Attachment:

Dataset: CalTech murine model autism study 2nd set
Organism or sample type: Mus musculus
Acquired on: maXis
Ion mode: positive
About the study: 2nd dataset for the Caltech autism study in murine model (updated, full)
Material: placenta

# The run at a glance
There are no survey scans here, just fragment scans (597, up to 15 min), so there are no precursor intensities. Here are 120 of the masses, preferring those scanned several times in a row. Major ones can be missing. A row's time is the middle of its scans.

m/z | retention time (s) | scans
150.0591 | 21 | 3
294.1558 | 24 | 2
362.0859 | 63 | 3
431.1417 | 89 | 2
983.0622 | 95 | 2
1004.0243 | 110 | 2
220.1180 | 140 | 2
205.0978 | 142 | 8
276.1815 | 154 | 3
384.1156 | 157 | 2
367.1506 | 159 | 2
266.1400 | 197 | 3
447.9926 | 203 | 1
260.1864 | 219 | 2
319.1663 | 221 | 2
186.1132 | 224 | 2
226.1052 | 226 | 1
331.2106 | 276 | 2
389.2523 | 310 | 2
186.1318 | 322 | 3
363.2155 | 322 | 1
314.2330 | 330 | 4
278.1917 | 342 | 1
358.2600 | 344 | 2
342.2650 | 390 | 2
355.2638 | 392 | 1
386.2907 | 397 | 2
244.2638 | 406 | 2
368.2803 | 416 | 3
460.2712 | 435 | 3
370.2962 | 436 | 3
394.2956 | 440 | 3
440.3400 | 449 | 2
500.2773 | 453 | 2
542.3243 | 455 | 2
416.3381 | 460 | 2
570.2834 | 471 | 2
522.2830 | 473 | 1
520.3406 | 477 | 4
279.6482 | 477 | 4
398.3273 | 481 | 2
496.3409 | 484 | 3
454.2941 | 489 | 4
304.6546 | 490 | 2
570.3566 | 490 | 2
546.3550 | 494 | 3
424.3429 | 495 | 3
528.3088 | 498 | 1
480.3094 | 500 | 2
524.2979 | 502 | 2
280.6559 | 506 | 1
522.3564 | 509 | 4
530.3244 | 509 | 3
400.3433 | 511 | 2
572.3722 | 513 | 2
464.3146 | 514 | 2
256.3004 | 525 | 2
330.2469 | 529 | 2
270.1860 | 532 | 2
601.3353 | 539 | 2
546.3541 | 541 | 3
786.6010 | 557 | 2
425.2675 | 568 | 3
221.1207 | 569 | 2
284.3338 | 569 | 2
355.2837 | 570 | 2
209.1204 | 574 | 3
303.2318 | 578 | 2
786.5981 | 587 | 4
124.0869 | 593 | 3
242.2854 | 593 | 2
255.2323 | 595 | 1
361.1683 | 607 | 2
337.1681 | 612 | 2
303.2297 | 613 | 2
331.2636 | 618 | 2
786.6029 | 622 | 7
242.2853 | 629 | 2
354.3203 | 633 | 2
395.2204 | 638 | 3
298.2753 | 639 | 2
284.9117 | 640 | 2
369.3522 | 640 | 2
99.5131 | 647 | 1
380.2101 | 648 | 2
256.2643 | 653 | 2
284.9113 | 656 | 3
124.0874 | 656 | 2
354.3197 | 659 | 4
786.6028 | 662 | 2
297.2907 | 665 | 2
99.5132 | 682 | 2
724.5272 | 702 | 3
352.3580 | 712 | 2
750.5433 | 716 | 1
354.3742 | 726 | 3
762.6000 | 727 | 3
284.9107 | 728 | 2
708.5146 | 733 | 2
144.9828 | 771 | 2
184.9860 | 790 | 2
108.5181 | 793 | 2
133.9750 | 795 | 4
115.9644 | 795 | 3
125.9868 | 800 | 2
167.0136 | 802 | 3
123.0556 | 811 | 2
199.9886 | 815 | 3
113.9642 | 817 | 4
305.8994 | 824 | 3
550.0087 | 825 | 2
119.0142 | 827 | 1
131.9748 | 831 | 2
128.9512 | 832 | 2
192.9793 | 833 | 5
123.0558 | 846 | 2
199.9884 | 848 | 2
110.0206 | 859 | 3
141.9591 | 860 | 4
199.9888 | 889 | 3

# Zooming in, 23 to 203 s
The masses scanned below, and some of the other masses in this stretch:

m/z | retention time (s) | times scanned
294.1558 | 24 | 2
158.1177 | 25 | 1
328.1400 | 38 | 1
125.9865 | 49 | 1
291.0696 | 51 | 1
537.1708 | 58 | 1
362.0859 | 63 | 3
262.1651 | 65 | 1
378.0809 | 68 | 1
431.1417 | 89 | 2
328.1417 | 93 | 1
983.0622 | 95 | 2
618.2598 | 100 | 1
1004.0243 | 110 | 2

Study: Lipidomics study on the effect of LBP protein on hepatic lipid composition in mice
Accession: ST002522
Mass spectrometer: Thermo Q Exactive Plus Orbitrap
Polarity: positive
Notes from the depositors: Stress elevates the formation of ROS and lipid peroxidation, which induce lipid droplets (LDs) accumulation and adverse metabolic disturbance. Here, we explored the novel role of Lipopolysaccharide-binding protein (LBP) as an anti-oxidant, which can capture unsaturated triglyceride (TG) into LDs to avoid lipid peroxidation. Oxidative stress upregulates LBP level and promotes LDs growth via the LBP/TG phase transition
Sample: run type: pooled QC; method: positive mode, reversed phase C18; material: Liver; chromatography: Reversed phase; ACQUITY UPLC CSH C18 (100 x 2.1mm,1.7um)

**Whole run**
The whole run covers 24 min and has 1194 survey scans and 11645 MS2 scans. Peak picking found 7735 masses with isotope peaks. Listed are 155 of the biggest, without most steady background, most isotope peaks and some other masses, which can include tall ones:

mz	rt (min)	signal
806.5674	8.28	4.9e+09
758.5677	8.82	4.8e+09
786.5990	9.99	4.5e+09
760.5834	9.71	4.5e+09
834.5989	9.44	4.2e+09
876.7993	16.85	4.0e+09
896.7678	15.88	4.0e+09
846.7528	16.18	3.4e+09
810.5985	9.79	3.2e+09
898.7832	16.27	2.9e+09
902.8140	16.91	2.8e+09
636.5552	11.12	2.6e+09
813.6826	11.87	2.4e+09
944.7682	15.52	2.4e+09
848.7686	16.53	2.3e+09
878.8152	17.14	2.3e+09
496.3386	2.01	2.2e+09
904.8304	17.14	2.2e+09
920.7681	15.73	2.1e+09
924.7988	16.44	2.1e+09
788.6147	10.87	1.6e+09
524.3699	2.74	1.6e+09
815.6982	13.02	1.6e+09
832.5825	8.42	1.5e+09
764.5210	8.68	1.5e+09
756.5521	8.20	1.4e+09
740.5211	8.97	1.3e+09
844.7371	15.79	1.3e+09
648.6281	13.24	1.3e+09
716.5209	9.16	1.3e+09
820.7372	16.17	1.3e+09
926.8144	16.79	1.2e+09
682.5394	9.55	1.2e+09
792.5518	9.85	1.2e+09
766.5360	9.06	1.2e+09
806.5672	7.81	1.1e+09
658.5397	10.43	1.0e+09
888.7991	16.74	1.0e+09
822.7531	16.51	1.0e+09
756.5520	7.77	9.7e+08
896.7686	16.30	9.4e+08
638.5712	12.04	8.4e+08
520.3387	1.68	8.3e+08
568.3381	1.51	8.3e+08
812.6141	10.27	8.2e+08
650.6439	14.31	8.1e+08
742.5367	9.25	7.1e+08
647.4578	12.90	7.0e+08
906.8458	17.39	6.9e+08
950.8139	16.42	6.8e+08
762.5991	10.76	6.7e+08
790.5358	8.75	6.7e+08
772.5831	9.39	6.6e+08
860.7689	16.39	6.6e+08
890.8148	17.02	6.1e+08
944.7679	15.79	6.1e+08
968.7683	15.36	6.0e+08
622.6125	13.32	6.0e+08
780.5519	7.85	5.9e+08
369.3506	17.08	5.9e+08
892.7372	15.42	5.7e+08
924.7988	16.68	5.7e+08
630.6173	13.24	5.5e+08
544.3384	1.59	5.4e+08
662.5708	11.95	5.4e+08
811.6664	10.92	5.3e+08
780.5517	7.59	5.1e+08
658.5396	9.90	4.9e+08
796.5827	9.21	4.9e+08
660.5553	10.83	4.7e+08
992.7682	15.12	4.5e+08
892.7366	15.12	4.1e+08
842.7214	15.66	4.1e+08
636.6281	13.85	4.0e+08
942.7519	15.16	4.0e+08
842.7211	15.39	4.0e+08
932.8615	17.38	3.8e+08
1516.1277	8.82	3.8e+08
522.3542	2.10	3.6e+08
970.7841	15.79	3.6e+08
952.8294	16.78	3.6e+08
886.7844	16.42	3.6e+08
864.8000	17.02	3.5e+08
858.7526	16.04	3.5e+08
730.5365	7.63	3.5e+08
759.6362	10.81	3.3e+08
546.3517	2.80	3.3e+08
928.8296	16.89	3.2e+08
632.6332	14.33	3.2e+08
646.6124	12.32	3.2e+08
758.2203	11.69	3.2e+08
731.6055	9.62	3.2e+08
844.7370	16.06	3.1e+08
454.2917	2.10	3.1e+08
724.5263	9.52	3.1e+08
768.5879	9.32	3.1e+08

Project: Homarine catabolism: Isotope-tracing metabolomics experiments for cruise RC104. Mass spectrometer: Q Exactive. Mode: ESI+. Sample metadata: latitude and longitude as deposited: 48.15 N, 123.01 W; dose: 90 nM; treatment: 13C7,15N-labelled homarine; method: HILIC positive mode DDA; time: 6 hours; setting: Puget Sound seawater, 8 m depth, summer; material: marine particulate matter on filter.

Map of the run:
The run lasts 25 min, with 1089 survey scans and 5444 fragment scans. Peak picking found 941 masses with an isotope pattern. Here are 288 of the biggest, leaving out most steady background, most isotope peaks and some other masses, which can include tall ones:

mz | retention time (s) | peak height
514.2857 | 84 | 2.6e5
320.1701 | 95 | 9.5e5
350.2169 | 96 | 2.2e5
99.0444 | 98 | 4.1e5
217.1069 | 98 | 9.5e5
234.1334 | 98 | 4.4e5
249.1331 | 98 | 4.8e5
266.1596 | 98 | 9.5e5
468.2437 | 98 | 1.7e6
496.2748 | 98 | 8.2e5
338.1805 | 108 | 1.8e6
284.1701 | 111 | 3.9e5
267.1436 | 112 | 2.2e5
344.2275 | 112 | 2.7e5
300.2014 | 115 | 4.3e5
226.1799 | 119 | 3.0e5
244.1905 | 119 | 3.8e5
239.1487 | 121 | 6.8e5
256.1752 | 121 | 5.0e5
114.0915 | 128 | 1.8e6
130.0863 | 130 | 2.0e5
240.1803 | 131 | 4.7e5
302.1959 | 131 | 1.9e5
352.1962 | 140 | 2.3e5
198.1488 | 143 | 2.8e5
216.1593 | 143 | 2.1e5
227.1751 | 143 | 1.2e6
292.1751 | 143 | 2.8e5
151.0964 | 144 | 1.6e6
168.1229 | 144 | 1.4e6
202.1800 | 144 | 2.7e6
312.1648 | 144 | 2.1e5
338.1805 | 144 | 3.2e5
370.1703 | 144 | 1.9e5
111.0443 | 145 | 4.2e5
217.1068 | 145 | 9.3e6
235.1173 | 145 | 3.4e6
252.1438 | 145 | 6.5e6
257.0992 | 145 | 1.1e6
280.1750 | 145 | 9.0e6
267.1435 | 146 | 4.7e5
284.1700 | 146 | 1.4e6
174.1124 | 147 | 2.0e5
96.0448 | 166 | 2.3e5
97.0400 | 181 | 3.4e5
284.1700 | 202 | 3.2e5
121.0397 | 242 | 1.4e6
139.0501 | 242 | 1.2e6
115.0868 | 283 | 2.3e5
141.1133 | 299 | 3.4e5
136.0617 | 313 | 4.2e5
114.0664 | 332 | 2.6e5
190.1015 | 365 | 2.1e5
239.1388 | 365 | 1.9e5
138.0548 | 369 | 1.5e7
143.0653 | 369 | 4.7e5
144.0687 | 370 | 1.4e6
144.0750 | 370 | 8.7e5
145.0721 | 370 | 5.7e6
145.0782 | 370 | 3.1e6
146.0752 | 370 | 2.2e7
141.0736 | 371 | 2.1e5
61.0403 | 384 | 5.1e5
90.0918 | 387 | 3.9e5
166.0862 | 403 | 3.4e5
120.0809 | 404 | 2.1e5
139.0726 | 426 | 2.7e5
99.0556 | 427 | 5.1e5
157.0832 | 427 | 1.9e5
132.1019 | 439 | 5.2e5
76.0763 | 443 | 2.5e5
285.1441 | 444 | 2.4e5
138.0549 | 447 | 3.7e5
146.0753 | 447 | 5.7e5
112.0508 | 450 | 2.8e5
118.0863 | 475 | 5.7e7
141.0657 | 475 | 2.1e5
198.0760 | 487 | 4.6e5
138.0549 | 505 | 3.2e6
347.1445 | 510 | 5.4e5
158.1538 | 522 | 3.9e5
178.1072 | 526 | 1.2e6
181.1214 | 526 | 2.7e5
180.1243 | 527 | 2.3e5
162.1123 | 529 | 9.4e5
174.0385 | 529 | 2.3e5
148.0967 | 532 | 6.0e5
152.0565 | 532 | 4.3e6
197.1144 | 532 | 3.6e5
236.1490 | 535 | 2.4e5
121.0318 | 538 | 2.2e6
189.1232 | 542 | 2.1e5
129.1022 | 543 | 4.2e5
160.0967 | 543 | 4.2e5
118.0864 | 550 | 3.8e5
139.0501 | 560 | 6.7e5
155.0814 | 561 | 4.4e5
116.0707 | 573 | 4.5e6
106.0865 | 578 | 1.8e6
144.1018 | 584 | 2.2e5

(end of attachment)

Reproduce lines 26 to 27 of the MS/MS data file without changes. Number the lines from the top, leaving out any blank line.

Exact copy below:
226.1052 | 226 | 1
331.2106 | 276 | 2